First, find the first entry you want to look at and double-click on it to open a file tab and highlight the code segment:
Now make a copy of the current code window by going to Window | New Window:
Next, go to the second entry you are interested in and double-click it. The result should be one code segment on each tab so you can compare the two:
You can do this for as many entries in the list as you like. Just repeat these steps for each entry you want to compare.
What Is Found
You are probably curious as to what is found by this tool. The heuristics for finding clones will find duplicates even if the following changes have happened:
· Renamed identifiers.
· Insert and delete statements added.
· Rearranged statements.
What Is Not Found
There are some rules for what is not found as well. I have taken this list from the documentation pretty much verbatim.
· Type declarations are not compared. For example, if you have two classes with very similar sets of field declarations, they will not be reported as clones. Only statements in methods and property definitions are compared.
· Analyze Solution for Code Clones will not find clones that are less than 10 statements long. However, you can apply Find matching clones in solution to shorter fragments.
· Fragments with more than 40% changed tokens.
· If a project contains a .codeclonesettings file, code elements that are defined in that project will not be searched if they are named in the Exclusions section of the .codeclonesettings file.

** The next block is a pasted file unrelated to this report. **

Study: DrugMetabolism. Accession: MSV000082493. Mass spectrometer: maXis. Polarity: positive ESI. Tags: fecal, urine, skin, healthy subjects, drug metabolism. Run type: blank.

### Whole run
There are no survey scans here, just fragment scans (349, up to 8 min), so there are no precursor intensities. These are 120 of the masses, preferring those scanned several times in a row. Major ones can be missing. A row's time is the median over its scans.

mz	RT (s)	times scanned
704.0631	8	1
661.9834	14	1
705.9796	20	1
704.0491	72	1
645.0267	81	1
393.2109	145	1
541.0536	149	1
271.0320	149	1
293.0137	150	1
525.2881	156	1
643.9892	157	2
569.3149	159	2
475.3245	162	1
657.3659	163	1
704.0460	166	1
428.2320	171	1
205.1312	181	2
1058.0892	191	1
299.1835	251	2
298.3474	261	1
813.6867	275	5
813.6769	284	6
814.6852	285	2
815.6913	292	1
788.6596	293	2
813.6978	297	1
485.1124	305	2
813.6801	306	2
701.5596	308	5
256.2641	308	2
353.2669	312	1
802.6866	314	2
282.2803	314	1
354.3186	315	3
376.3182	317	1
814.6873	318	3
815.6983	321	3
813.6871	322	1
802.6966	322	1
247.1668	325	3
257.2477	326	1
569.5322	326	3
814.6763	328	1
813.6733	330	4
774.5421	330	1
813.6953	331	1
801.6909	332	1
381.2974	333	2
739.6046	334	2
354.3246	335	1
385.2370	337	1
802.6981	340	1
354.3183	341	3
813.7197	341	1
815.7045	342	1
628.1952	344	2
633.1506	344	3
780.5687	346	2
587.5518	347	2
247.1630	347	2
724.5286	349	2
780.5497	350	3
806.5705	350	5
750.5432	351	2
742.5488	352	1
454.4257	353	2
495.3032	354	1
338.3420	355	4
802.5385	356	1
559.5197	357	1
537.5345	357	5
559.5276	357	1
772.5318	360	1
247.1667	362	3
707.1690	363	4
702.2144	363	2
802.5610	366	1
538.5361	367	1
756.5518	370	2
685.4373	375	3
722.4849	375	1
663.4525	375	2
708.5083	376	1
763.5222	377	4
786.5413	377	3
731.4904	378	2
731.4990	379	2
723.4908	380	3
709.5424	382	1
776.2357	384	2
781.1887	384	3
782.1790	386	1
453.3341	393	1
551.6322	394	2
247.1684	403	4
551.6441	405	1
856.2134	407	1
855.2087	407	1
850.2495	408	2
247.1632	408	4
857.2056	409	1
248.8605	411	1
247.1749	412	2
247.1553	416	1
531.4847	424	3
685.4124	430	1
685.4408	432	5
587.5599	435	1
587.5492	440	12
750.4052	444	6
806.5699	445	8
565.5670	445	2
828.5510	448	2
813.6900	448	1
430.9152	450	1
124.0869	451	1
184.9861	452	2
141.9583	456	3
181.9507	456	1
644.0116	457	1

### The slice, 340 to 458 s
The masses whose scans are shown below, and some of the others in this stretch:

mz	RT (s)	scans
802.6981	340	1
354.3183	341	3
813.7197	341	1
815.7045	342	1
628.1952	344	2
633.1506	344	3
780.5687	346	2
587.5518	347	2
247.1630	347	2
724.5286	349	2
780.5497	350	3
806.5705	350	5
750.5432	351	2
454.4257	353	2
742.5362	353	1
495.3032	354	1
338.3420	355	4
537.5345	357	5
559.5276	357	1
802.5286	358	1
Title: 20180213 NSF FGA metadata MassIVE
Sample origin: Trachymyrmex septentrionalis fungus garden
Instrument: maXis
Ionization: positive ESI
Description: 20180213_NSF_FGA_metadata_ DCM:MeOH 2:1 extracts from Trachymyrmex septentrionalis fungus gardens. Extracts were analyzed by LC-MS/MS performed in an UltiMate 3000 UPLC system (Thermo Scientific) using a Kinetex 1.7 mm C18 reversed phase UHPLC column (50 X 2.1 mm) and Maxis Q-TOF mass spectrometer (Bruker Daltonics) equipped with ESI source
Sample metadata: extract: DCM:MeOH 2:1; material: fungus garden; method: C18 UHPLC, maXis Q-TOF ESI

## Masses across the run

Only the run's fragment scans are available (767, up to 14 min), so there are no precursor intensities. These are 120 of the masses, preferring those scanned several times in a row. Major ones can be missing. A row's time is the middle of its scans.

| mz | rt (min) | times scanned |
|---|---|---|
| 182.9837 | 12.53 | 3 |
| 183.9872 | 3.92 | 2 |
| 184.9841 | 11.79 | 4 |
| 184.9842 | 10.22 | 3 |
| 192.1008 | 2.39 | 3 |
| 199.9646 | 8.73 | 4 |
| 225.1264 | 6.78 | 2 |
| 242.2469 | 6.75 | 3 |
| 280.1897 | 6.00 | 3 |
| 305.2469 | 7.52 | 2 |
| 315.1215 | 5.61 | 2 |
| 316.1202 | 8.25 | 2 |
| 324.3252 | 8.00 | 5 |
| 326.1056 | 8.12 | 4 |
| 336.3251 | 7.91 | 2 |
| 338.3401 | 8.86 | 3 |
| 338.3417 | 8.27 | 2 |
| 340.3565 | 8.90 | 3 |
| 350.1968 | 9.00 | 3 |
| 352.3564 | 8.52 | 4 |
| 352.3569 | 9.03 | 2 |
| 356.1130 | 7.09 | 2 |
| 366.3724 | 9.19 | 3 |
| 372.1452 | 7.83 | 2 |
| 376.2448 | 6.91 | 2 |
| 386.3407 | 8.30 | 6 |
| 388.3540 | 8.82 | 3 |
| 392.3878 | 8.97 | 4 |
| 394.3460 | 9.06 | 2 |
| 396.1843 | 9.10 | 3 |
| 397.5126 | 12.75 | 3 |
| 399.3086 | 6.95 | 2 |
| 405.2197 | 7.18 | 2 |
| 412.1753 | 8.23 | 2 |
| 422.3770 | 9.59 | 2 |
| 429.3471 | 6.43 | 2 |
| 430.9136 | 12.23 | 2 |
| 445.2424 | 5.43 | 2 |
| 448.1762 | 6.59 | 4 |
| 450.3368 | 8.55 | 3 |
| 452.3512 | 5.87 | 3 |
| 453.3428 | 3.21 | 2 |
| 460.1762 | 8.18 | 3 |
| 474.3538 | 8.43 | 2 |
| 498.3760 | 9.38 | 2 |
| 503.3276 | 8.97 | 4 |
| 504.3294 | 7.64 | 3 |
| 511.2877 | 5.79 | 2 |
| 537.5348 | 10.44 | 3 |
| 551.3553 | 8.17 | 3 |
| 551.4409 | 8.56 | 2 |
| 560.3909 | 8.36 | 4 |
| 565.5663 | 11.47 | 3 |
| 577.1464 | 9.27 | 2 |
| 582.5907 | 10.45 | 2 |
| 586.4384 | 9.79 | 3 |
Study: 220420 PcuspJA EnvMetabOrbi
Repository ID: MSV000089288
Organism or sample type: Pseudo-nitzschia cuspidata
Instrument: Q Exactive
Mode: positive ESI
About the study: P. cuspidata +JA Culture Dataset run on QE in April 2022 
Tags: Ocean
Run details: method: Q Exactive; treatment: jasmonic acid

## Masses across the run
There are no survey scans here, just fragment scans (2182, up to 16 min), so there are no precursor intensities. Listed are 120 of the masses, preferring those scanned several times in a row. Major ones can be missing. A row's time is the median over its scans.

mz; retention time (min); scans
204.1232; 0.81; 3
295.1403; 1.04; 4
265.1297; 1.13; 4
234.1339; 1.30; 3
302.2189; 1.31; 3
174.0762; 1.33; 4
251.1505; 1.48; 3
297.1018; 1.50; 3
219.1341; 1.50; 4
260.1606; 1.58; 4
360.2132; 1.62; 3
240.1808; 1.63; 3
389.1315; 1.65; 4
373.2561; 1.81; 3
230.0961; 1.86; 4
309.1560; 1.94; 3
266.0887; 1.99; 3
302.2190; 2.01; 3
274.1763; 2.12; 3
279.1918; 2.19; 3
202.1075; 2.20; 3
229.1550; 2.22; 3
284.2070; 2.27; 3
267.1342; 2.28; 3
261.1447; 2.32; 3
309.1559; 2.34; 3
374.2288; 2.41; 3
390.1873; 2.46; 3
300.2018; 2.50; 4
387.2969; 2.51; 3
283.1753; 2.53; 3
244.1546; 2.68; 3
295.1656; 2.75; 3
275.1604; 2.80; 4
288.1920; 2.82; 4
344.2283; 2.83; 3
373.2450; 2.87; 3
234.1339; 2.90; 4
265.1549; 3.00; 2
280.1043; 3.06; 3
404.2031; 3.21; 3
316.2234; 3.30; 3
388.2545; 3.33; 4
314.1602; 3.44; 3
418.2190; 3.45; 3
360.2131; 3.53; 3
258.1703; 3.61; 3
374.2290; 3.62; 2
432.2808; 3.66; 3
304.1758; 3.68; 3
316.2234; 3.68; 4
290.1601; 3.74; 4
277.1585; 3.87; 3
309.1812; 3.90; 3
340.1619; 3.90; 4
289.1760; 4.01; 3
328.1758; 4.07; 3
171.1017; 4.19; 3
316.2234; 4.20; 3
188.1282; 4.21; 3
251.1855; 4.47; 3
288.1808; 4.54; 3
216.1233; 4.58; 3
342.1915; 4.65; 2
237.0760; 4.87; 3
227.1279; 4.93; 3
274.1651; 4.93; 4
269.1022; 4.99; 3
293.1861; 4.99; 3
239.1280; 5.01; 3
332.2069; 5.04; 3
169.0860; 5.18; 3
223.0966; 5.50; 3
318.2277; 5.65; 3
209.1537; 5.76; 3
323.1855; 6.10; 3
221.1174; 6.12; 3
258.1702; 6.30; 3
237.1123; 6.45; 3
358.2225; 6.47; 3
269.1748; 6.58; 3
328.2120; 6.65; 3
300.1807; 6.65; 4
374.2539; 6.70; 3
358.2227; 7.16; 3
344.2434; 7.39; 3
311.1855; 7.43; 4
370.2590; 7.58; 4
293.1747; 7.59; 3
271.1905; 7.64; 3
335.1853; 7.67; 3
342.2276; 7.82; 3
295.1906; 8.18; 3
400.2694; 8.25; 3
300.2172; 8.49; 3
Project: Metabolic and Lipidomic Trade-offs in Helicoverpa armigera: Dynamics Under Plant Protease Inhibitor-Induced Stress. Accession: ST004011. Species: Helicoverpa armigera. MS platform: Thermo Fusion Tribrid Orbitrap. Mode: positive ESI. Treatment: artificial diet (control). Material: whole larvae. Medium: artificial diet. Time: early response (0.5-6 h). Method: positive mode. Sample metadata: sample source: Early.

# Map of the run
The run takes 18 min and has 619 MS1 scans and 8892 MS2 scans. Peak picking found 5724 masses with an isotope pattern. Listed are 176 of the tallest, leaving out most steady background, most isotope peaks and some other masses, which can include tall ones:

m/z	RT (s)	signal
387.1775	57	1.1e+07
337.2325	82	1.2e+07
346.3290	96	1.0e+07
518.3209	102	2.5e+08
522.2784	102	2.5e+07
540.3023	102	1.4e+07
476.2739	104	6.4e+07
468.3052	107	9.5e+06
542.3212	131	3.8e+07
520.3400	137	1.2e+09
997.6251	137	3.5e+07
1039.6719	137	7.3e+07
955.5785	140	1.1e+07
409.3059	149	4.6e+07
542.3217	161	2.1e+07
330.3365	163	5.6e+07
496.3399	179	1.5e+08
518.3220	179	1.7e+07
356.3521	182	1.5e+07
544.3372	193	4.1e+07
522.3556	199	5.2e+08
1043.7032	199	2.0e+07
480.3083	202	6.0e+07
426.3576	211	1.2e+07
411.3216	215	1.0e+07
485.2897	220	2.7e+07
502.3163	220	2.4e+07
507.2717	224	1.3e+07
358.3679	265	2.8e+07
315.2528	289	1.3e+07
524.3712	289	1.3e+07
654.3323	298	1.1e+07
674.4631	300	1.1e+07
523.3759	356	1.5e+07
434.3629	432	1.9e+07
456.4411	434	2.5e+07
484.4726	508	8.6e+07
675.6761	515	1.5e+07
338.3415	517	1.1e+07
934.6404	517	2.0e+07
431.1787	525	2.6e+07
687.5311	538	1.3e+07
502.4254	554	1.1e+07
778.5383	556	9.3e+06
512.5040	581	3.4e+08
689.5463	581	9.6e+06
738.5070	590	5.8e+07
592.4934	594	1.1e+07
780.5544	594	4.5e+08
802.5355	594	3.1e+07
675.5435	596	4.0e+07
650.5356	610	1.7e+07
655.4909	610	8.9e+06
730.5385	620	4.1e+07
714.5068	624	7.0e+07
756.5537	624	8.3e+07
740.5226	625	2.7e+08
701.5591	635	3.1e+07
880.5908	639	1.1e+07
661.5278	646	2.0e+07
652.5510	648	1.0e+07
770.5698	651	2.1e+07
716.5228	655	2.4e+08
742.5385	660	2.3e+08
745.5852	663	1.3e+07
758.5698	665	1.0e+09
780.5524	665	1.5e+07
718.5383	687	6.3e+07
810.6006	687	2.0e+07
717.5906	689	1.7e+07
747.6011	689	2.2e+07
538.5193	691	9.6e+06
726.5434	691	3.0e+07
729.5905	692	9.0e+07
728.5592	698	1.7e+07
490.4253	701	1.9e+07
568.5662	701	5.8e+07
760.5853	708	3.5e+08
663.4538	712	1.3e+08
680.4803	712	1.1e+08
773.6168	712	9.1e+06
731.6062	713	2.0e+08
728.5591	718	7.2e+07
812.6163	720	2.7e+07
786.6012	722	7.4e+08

· Some kinds of generated code are excluded:
· *.designer.cs, *.designer.vb
· InitializeComponent methods
· However, this does not automatically apply to all generated code. For example, if you use text templates, you might want to exclude the generated files by naming them in a .codeclonesettings file.
Code Clone Settings and Exclusions
A settings file is available to configure this feature at the project level. I tried to use it at the solution level but it didn’t work so this is definitely a per-project activity. Currently we have only announced the ability to do exclusions in the file but there will most likely be other elements that are added later on. The file is just XML with a .CODECLONESETTINGS extension. The only requirement for use is that the file exists in the top level directory of the project.
The base elements consist of a CodeCloneSettings element with an Exclusions child:
Within the Exclusions element you can have the following children:
This element is used to indicate files that should be excluded from analysis. Path names can be absolute or relative and you can use wildcards as well. So, for example, to ignore all the C# text template files that have been put in their own directory (called MyTextTemplates) you might have the following:
<Namespace>, <Type>, and <FunctionName>
You can also exclude namespaces, types, and functions. Just like files these items can use absolute names or names with wildcards in them. Here is an example of what it might look like:
In the Tailspin Toys sample that I have there is some generated code in the TailSpin.SimpleSqlRepository project that is the bulk of the duplications:
Code clone analysis doesn’t automatically know to ignore text templates so I have created an XML file called TailSpinRepository.codeclonesettings and inserted an entry like this:
Now if I run clone analysis here is the result:
As you can see the results are significantly less than the first time the analysis ran. It’s common to create several exclusions in different projects to weed out noise in the analysis results.
Code Clone Detection is a great new tool to add to your arsenal for improving code quality. Combined with Code Analysis and Code Metrics, this will help quickly find potential issues.